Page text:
[Originally published 1st quarter 2002, in arcCA 02.1, “Image Mirror.”]
One thing I’ve noticed, working on this issue of arcCA, is that most people don’t know any architect jokes. Even most architects don’t. There’s that Monty Python sketch, the one with the rotating knives. Otherwise, it’s pretty slim pickin’s.
I don’t know why. We’re certainly funny looking; the eyewear alone should do it. And the shoes.
Maybe people don’t understand us well enough to make jokes about us. Maybe we seem so downtrodden that people can’t bring themselves to poke fun. Maybe the kinds of things that go wrong with buildings are too terrible to laugh about; or else they’re too quiet or too technical or too gradual to prompt a punch line.
We did, however, turn up one joke, and it’s a good one:
There’s a big line at the Pearly Gates, moving really slowly. Folks are getting restless. All of a sudden, this old guy with long hair and a long beard and a T-square under his arm wanders up to the front of the line and just walks in.
A fellow eight or ten people back in the line objects: “Yo! St. Peter! What’s up? We’ve been standing here for hours, and you let this architect just stroll right in!”
To which St. Peter replies, “Oh, that’s not an architect. That’s God. He just thinks he’s an architect.”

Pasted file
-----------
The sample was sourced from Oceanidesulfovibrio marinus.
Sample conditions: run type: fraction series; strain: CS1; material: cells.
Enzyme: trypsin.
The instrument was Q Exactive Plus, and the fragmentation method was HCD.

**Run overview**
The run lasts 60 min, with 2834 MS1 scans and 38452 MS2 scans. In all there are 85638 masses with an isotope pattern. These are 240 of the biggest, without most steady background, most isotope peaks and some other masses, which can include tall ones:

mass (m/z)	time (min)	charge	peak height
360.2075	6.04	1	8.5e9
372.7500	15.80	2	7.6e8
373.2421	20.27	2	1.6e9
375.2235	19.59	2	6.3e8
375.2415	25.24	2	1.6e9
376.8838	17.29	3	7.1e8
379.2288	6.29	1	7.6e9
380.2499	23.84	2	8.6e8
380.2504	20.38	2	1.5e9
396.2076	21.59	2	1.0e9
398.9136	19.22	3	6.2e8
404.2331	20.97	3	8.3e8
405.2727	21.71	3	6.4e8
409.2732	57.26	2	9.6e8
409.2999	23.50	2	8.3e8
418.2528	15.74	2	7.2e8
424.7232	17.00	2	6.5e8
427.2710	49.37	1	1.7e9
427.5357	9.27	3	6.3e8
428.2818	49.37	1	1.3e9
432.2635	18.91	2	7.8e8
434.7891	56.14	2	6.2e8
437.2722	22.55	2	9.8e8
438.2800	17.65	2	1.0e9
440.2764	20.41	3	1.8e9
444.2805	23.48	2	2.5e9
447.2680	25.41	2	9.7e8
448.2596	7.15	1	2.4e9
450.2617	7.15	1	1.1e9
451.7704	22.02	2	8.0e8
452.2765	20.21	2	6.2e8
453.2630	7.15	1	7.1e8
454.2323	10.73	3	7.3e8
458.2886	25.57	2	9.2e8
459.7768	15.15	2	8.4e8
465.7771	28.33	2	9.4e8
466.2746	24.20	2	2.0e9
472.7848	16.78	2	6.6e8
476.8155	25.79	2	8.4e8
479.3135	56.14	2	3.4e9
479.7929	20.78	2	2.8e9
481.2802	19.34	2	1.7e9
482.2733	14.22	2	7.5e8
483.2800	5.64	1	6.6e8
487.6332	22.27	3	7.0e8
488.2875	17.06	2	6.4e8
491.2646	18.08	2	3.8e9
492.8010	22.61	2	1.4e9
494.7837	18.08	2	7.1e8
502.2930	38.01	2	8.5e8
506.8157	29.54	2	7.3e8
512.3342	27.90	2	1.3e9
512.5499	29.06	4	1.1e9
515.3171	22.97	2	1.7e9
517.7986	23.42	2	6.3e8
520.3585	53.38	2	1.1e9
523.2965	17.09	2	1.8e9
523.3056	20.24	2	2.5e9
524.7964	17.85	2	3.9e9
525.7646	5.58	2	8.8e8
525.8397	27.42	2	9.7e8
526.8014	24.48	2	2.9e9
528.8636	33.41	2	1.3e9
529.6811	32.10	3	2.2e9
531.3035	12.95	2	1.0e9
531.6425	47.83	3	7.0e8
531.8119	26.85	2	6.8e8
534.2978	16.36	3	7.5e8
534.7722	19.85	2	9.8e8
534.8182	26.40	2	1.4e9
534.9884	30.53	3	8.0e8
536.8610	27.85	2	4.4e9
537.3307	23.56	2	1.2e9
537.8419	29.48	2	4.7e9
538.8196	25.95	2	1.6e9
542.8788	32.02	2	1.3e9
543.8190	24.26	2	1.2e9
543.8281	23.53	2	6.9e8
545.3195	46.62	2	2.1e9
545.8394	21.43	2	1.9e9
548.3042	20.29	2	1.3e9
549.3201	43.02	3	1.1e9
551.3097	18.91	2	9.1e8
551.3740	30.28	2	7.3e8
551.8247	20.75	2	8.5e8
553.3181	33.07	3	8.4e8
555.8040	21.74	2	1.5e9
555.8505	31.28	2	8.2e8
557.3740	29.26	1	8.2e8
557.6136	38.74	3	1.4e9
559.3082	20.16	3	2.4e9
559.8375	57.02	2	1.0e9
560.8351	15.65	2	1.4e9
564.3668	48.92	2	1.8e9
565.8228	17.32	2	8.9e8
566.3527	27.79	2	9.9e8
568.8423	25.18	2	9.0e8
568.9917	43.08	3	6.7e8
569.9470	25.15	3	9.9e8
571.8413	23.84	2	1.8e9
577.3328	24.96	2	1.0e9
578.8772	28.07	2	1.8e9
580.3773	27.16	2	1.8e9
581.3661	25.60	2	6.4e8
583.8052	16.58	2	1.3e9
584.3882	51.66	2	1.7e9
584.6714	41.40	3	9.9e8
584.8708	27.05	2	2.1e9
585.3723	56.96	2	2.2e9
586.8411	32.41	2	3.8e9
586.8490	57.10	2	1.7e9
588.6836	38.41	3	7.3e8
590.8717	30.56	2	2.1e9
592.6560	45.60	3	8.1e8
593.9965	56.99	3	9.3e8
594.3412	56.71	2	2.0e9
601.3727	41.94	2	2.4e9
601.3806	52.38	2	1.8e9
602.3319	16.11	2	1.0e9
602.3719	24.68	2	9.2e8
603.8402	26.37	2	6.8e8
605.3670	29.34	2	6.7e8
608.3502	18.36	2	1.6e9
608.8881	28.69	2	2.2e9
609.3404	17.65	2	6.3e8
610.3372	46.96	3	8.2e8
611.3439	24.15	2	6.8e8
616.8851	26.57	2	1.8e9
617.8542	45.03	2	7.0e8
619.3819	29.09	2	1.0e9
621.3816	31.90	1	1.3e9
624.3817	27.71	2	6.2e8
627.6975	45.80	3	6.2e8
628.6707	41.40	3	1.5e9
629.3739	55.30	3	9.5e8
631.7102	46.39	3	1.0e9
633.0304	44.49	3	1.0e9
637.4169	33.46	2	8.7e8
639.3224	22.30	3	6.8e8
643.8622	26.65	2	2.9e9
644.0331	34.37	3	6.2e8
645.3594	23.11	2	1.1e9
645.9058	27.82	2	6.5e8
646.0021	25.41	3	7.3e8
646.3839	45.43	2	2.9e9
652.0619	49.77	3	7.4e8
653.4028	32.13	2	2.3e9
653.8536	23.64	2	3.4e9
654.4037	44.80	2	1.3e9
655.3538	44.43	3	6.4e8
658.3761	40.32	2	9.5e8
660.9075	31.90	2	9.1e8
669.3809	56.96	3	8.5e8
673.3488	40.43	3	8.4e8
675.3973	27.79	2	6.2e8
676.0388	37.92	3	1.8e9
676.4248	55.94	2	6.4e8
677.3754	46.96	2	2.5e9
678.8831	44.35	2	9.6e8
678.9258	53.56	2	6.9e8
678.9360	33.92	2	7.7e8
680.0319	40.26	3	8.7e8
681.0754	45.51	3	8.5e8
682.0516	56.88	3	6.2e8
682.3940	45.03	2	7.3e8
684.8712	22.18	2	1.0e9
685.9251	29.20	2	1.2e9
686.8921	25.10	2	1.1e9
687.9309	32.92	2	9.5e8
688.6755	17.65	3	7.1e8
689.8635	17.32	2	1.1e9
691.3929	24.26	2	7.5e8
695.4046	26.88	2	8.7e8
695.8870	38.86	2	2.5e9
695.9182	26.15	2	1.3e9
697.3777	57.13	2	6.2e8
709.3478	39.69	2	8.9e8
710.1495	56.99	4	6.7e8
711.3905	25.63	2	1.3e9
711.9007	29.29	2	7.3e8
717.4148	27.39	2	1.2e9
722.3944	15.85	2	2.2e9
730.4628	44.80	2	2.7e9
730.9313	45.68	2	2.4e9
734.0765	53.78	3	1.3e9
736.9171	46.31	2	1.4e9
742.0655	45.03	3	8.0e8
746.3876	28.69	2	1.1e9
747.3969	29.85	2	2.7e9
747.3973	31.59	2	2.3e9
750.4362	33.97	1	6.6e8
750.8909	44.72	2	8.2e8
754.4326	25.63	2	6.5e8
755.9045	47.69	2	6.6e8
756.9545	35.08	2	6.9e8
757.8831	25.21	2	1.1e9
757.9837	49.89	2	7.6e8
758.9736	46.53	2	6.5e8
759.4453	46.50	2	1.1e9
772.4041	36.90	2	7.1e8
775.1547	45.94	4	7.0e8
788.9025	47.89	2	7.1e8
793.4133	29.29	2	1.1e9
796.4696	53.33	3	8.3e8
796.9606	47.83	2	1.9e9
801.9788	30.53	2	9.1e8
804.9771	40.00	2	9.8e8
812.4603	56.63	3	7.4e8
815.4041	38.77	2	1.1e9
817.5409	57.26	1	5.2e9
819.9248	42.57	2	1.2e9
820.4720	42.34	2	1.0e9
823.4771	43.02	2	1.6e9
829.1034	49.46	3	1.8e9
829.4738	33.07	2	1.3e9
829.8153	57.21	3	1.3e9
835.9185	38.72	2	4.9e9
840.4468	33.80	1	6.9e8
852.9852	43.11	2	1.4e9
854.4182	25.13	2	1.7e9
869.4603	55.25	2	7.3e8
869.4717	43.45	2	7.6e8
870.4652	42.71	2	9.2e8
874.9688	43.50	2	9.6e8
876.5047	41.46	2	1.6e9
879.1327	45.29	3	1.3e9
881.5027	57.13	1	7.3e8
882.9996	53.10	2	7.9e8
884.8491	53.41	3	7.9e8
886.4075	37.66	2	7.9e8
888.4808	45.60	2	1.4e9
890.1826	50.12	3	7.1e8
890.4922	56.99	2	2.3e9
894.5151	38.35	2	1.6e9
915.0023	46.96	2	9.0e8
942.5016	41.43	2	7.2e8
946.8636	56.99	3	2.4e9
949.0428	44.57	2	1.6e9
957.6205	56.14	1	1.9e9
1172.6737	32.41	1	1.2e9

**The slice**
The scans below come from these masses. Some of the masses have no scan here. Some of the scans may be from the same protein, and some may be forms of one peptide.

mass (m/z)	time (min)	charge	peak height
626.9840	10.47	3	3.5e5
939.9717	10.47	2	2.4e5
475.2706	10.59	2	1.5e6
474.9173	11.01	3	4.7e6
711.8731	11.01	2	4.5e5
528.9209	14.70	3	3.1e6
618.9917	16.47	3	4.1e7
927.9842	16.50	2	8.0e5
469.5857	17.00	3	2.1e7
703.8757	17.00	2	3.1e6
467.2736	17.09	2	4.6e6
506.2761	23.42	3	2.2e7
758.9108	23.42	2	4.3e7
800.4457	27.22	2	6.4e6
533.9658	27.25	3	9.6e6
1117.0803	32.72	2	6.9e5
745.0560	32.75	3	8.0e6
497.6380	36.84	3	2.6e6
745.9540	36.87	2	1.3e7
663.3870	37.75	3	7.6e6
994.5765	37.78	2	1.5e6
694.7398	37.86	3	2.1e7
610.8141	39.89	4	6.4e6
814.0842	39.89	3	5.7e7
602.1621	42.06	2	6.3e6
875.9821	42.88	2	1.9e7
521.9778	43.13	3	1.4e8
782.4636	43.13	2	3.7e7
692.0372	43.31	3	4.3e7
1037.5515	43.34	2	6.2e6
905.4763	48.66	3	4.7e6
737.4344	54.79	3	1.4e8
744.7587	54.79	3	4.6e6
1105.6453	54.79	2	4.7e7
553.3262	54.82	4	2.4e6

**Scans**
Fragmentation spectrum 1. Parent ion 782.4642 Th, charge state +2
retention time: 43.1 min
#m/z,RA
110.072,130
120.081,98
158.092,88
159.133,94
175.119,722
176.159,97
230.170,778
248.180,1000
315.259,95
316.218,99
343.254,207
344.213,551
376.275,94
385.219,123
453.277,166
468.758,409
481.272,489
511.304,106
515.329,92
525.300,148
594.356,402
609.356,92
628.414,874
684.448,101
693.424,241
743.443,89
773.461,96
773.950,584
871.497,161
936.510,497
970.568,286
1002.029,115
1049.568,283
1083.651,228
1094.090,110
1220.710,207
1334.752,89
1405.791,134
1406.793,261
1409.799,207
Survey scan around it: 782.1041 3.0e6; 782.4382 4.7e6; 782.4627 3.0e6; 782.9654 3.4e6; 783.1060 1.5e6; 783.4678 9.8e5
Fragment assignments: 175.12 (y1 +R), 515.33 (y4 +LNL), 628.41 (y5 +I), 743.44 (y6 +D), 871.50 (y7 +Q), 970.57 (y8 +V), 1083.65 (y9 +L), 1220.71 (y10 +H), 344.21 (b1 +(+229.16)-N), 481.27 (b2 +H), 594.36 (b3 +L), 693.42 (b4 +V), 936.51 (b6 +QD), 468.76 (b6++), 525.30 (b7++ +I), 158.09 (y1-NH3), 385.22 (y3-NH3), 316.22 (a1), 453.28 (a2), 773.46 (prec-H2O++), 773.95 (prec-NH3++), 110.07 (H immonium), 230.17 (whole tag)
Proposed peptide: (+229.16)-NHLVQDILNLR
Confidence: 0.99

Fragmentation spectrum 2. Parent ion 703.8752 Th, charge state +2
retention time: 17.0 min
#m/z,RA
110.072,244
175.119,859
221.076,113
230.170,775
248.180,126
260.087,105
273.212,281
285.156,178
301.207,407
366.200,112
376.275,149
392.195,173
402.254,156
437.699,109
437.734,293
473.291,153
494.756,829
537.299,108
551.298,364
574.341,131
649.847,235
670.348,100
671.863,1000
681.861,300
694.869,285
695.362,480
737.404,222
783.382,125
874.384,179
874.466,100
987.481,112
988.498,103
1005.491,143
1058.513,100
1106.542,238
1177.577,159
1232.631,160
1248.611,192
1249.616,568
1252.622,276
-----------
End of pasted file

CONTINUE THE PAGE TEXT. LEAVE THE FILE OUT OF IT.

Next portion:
Jokes about architects may be hard to come by, but opinions about us aren’t. arcCA has asked twenty or so people from diverse walks of life to tell us what they think of architects and the architecture profession. Their responses are collected in “Perspectives: Looking In from the Outside.” While some of the respondents dress us down for unrealistic attitudes or inattentiveness or even callousness, I was pleased, surprised, and not a little bit humbled to discover how much people value our idealism. As Jonathan Arons, Chair of Astronomy at UC Berkeley, puts it, “Architects are those people who get to remind us again and again of the wonders of the ideal. The more of that reminder, the better.” Perhaps we need reminding, as well.
We have bracketed the “Perspectives” with “United Cab no. 118,” a report on an “undercover” assignment, sussing out public perceptions of architecture from the driver’s seat of a cab; and “A Note on Value,” a sobering anecdote from Michael Benedikt, who took the AIACC audience by storm at last year’s Monterey Design Conference.
We have also added a new feature, “Under the Radar,” in which we profile a recently completed building that has escaped the notice of the glossies.
“’To me the window is still a symbolically loaded motif,’ drawled Cody” is by Glen Baxter, whose many books include Atlas, Jodhpurs in the Quantocks, The Impending Gleam, The Billiard Table Murders, The Wonder Book of Sex, and Blizzards of Tweed. It is reprinted here with his permission.